Wood said her leadership academy participation “already has borne fruit in the form of expanding connections with colleagues I may never have interacted with outside of such a program.” She also credits “strong support” from MSU colleagues and resources for the development of her chosen career.
Last year, she was selected to represent Mississippi at a congressional visit day organized in the nation’s capital by the American Geophysical Union. After helping stress the importance of continued federal science funding, she was asked by the AGU to also join its Climate Science Day program taking place on Capitol Hill in early 2018.
“I believe both experiences positively contributed to my selection for the ECLA, as well as the vision I have for my scientific career,” Wood said.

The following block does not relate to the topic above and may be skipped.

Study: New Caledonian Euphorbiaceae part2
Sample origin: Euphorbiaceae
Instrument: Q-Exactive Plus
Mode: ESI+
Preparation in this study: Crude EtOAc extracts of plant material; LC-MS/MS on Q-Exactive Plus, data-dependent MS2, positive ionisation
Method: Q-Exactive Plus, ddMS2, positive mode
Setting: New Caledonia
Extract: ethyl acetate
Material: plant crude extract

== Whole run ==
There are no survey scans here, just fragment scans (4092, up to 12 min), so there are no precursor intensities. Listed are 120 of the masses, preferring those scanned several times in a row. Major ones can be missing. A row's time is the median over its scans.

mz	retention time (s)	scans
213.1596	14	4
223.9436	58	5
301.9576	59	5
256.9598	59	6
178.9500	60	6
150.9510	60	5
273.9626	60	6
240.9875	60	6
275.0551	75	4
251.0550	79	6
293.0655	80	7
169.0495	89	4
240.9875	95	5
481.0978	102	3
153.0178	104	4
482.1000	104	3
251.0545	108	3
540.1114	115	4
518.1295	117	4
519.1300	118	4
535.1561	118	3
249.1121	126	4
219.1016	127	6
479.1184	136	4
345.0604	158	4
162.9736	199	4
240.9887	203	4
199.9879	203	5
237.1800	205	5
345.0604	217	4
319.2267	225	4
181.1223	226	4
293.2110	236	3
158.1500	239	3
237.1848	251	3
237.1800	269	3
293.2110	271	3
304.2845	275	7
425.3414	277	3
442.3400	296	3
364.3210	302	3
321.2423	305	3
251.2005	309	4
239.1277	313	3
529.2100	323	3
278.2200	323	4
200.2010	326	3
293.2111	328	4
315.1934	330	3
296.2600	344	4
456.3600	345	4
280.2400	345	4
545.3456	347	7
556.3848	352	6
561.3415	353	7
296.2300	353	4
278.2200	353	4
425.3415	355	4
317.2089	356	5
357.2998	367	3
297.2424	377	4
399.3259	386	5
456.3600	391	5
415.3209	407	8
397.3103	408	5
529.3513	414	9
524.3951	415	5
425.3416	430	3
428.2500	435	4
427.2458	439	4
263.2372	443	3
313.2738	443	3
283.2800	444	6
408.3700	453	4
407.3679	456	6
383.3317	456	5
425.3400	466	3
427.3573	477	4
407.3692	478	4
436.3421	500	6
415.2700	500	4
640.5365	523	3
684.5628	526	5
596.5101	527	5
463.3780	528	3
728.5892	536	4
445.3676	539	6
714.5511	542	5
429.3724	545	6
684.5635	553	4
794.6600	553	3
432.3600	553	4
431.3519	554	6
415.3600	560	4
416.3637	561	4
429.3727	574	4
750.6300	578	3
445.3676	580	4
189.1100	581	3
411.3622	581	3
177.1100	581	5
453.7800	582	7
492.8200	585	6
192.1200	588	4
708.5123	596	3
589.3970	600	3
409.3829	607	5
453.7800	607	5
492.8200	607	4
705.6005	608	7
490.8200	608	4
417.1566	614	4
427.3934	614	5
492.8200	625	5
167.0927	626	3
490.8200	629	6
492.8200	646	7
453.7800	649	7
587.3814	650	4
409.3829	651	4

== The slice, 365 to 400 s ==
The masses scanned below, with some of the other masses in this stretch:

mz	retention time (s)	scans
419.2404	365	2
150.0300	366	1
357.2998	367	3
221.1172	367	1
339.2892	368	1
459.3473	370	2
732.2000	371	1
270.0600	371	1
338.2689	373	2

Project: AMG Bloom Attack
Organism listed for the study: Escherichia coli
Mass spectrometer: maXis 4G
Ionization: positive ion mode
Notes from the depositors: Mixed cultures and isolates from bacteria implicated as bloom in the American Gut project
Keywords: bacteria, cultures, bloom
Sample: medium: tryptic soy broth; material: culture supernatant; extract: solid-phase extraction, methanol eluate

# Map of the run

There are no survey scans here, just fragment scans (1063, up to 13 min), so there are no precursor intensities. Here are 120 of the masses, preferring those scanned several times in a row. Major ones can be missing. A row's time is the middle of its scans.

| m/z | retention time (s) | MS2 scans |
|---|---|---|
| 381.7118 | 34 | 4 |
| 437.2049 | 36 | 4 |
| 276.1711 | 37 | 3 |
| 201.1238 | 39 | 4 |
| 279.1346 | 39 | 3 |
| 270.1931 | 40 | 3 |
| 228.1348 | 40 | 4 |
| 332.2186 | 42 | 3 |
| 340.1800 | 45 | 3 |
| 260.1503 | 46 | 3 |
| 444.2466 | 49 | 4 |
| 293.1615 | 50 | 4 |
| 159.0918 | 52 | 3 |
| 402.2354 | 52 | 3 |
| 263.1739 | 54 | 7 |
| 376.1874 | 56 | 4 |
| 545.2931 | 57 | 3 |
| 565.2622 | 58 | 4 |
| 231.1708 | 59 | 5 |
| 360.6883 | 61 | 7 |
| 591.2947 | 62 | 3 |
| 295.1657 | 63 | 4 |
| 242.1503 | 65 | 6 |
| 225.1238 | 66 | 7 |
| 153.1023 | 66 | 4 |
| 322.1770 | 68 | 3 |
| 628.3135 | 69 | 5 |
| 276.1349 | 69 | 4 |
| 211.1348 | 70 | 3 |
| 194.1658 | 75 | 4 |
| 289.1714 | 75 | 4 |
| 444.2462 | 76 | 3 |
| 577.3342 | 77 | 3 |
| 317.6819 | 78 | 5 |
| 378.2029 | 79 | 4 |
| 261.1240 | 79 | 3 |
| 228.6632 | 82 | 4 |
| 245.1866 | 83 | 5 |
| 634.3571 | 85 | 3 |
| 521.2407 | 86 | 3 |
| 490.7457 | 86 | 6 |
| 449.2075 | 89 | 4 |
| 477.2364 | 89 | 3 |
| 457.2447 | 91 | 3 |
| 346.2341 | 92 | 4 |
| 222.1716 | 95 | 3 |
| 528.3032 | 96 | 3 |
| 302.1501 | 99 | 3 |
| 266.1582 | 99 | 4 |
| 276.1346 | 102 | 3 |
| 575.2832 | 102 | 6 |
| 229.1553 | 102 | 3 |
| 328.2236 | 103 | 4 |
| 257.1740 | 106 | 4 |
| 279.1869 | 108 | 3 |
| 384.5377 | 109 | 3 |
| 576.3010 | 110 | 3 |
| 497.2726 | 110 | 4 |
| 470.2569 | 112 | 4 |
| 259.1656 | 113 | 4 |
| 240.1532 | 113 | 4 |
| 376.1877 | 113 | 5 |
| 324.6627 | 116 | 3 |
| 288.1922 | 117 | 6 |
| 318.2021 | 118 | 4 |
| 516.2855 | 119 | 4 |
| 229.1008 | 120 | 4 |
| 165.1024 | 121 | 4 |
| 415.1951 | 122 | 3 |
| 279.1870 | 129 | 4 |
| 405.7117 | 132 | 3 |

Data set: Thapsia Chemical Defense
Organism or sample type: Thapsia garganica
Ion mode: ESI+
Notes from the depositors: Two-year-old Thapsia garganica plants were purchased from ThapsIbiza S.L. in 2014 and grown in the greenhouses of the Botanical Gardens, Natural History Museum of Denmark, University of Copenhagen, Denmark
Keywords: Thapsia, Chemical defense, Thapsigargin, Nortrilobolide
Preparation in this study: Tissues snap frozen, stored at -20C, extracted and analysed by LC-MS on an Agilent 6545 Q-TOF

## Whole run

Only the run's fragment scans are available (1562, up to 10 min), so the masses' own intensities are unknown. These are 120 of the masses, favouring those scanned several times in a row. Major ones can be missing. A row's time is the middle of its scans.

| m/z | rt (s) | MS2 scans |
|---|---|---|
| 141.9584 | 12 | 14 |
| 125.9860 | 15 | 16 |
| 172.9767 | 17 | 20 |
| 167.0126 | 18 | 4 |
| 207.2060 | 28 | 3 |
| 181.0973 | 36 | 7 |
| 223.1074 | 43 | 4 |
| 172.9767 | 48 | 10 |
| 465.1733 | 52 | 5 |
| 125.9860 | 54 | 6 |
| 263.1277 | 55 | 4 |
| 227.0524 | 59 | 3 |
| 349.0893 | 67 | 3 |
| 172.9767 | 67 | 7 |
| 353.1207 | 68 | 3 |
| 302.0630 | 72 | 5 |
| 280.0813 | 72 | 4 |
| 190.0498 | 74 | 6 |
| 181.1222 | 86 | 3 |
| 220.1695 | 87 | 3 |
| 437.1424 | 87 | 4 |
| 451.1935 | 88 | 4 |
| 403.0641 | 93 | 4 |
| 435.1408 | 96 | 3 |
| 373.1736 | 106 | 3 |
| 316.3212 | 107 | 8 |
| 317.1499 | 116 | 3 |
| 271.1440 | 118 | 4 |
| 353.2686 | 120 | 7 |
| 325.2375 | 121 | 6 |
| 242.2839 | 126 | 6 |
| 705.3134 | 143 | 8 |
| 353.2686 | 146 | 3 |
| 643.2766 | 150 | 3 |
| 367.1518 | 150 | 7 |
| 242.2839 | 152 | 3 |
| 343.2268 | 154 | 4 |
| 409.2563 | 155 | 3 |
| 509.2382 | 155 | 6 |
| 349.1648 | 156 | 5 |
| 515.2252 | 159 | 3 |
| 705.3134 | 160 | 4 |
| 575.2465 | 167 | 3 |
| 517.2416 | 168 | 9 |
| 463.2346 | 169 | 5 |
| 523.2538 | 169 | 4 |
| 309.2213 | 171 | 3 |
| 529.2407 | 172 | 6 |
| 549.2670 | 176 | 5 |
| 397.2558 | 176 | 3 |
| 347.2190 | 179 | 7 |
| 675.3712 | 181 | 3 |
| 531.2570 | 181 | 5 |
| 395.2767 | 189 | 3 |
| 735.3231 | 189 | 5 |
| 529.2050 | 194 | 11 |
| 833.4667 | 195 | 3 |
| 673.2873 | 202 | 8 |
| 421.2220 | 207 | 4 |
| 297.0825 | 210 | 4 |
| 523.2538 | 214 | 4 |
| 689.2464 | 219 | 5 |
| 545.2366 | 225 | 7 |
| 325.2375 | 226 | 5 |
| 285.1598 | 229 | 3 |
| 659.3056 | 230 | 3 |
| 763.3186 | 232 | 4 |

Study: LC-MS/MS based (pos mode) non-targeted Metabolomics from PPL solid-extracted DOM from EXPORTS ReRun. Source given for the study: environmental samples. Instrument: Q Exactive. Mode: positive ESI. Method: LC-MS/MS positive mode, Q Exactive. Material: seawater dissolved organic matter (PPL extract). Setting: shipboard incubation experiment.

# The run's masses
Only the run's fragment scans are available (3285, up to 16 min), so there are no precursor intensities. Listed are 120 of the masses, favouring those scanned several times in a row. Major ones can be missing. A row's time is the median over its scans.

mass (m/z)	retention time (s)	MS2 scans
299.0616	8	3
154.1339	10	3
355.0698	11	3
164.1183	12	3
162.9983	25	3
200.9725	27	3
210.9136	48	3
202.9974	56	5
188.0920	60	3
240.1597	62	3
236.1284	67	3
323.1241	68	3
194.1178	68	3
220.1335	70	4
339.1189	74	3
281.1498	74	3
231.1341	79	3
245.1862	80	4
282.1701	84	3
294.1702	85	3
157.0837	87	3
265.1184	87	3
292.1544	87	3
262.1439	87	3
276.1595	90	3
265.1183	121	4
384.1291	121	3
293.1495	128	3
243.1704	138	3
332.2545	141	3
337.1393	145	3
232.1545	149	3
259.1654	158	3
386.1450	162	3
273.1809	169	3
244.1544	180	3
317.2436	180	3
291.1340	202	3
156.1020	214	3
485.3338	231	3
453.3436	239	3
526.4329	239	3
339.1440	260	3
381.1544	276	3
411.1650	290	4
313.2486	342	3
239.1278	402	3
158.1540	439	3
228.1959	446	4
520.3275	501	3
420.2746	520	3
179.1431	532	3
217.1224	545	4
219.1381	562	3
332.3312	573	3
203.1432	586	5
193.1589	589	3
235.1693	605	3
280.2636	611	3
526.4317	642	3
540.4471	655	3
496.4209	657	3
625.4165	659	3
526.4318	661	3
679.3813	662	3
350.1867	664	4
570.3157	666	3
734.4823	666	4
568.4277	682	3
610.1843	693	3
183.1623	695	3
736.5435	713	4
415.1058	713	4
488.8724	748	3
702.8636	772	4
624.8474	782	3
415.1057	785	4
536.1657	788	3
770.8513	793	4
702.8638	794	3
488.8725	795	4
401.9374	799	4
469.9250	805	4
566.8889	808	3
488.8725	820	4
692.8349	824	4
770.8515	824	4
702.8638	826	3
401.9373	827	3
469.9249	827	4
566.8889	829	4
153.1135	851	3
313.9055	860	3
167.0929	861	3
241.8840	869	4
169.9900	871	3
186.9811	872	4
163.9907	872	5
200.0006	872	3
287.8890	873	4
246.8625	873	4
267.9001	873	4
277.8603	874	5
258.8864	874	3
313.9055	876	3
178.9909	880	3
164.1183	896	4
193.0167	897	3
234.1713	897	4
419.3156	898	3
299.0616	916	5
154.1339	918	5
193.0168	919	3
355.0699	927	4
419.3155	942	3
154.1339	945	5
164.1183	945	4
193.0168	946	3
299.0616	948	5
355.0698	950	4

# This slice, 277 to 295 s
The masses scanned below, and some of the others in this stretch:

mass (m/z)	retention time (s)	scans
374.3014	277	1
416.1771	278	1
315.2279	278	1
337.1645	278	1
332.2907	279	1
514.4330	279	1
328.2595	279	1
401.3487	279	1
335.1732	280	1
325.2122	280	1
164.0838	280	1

Academy membership involves a rigorous evaluation process, with documentation required of major accomplishments, successful experiences communicating across cultures and disciplines, and challenges involving weather, water and climate systems.
Wood is a Beaverton, Oregon, native who earned a bachelor’s degree in physics at Oregon State University. She also holds a master’s in atmospheric sciences from the University of Arizona. More biographical information may be read via the “About Us” link at the departmental website www.geosciences.msstate.edu.
Missions of the American Meteorological Society and Early Career Leadership Academy are online at www.ametsoc.org.